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Natural radio signal buzzes in Venus’ atmosphere

9 May 2021, 12:00 UTC
Natural radio signal buzzes in Venus’ atmosphere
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Venus has been in the news a lot since last September, when researchers announced the possible detection of phosphine, a possible life sign, in its atmosphere. On May 3, 2021, NASA’s Parker Solar Probe announced another discovery: a never-before-seen natural low-frequency radio signal in the atmosphere of Venus. The probe, designed primarily to study the sun, came close to Venus to use it as a gravity slingshot, needed to propel the probe sunward. Parker Solar Probe was at its closest to Venus yet – only about 500 miles (800 km) above Venus’ surface on July 11, 2020 – when it found the surprising signal.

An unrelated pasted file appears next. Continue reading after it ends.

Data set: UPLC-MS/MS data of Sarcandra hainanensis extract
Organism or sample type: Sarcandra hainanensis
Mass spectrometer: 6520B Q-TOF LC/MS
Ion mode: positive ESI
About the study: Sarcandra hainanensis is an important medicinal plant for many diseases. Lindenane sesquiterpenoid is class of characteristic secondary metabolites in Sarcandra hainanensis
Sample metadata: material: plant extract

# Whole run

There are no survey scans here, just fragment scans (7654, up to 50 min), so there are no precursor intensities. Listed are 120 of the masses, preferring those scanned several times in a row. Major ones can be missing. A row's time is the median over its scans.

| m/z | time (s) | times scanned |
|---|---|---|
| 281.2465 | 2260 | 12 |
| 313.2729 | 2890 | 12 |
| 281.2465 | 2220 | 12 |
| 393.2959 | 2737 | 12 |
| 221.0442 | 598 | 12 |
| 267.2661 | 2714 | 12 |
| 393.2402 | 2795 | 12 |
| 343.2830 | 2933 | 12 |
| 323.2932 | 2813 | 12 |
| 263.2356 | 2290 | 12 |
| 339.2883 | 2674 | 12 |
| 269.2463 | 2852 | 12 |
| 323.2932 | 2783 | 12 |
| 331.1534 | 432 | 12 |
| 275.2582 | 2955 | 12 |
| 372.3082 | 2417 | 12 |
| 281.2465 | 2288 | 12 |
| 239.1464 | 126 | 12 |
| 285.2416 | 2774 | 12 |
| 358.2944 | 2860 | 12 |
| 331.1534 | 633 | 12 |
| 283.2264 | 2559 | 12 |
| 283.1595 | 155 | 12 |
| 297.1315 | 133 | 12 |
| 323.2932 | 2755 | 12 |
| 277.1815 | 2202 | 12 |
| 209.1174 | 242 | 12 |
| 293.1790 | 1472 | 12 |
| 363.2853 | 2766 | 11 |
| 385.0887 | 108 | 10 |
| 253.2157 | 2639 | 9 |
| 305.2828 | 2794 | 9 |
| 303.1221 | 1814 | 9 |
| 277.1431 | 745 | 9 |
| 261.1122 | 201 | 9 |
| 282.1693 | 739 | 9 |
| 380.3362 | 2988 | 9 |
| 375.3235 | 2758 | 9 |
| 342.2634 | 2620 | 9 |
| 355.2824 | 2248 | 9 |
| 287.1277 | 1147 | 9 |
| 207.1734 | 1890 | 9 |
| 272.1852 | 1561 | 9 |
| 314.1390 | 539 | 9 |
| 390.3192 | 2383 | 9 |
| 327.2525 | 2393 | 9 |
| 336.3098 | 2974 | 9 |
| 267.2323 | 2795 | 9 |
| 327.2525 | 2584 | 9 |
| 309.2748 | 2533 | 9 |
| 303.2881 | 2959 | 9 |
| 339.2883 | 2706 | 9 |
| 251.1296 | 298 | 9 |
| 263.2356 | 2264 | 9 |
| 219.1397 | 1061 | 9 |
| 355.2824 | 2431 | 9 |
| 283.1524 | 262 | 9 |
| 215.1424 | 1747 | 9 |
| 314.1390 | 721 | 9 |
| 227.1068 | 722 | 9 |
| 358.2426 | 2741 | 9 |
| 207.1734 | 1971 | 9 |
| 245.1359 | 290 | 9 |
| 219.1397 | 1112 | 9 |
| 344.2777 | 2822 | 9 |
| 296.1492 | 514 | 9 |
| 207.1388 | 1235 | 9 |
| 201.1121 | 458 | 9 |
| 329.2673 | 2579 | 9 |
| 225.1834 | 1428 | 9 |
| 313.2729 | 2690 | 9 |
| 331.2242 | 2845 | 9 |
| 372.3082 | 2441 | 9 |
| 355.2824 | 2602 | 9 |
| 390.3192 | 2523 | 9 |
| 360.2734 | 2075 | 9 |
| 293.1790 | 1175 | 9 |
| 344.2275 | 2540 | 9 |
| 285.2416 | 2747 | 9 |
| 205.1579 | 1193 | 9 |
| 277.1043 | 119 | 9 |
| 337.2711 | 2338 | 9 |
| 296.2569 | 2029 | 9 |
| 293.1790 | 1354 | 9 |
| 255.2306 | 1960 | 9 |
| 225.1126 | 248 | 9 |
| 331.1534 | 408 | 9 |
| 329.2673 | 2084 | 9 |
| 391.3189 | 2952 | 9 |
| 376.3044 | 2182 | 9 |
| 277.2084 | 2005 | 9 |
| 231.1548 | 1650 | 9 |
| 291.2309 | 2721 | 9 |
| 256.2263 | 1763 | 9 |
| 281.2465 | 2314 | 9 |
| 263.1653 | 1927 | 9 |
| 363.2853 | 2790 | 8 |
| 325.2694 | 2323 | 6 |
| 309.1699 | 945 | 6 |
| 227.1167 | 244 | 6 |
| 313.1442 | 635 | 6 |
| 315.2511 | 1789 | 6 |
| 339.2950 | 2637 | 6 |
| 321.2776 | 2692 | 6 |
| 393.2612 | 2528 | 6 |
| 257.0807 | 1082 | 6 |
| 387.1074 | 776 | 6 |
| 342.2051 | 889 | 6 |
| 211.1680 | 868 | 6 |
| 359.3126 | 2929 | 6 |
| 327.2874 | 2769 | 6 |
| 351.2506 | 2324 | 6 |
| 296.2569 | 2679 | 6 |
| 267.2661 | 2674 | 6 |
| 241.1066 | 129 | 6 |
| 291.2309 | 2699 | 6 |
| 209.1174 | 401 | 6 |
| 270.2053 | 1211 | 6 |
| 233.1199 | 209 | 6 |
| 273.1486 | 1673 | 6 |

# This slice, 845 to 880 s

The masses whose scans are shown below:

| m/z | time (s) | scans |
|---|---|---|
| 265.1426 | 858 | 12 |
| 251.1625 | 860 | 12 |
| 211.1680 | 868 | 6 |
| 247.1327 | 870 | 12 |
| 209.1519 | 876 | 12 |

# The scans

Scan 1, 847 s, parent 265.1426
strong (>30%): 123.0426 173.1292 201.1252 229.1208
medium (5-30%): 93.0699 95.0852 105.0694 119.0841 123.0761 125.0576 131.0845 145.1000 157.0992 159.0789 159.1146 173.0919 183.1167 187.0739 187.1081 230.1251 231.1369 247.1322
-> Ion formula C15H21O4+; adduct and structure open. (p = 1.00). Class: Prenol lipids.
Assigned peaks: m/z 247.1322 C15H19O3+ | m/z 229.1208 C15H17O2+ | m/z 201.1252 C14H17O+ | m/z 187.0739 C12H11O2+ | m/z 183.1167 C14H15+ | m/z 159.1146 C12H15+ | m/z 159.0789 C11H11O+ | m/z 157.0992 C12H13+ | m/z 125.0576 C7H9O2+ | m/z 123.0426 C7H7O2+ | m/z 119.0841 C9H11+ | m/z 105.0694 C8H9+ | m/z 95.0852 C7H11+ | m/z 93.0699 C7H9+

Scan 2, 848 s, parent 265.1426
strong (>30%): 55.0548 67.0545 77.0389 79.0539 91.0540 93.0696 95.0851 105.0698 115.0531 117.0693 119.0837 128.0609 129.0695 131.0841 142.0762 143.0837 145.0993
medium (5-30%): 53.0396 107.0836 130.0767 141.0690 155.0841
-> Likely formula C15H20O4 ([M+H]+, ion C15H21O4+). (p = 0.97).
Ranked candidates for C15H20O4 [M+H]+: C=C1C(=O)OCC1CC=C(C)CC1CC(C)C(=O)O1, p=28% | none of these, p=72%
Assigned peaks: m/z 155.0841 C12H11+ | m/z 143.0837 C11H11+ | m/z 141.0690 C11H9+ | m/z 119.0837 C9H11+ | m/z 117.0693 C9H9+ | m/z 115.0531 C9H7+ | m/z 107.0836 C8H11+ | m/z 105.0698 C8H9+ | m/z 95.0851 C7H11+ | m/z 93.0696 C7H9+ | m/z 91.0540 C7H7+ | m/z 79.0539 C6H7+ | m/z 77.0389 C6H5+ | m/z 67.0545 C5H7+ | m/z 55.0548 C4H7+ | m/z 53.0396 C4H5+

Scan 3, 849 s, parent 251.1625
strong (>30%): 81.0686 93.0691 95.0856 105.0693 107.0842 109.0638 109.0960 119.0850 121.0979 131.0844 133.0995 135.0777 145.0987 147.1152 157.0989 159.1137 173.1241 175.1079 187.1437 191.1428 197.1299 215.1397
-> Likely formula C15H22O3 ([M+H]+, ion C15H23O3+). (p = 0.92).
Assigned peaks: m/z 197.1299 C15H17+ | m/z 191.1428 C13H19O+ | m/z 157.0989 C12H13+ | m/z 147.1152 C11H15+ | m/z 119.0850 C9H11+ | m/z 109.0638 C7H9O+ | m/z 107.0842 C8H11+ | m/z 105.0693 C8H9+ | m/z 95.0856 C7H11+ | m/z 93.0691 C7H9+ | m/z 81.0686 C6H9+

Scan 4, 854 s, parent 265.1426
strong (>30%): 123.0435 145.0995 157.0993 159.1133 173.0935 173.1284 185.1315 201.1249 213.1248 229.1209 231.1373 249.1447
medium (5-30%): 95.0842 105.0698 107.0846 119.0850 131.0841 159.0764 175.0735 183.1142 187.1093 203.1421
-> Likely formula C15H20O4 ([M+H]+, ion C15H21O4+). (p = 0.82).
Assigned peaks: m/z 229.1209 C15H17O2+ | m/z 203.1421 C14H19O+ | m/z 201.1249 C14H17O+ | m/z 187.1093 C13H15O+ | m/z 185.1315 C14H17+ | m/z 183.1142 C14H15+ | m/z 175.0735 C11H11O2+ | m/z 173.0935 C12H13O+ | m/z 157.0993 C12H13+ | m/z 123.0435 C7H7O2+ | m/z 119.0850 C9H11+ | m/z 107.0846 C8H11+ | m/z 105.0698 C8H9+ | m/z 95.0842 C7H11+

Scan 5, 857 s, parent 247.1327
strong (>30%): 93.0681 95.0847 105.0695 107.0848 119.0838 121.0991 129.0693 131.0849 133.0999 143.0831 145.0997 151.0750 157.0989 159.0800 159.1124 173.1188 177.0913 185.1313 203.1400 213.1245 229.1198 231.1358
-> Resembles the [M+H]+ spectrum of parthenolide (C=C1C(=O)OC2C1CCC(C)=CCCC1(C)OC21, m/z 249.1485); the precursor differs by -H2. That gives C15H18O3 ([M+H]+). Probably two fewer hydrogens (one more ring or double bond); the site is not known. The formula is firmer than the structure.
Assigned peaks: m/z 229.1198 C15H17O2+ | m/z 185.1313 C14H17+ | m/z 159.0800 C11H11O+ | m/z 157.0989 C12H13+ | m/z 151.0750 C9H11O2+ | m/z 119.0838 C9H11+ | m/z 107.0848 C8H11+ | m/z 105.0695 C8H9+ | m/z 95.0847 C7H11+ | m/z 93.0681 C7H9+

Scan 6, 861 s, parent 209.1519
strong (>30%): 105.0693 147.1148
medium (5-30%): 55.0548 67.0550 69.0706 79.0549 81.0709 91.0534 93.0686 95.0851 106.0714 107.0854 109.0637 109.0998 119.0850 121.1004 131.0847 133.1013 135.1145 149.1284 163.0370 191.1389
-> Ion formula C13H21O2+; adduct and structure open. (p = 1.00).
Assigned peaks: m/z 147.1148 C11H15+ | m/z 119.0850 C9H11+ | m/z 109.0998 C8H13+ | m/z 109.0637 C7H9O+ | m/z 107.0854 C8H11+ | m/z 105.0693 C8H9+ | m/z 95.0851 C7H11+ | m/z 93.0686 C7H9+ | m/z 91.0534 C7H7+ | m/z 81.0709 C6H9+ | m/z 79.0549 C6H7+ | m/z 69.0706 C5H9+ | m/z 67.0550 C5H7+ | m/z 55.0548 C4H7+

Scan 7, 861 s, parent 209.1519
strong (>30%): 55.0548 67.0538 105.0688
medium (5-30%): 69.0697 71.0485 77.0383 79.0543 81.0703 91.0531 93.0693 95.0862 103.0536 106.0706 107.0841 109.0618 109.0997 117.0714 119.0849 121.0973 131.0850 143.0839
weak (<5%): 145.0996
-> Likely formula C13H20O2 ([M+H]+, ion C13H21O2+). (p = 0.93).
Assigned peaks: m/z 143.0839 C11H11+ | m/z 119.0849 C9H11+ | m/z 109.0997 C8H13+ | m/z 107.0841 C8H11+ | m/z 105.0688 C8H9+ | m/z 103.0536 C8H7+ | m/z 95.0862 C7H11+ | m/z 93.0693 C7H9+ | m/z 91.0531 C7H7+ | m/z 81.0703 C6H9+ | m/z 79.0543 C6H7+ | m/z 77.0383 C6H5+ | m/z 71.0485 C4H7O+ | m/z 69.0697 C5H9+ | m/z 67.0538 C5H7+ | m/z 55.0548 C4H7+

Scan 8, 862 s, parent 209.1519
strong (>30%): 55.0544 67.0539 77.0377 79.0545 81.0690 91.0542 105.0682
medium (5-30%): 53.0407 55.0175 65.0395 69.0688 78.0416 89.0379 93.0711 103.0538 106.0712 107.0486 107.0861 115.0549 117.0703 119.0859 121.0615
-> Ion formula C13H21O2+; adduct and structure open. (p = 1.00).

The researchers published their new peer-reviewed findings on May 3 in AGU’s Geophysical Research Letters.
Glyn Collinson of NASA’s Goddard Space Flight Center and lead author exclaimed:
I was just so excited to have new data from Venus.
The measurements from Parker Solar Probe are the first new direct measurements of Venus’ atmosphere in nearly 30 years. The results also show that the atmosphere undergoes changes during the sun’s 11-year solar cycle, and that it is now quite different from what it was in the past.
Parker Solar Probe captured this stunning view of ...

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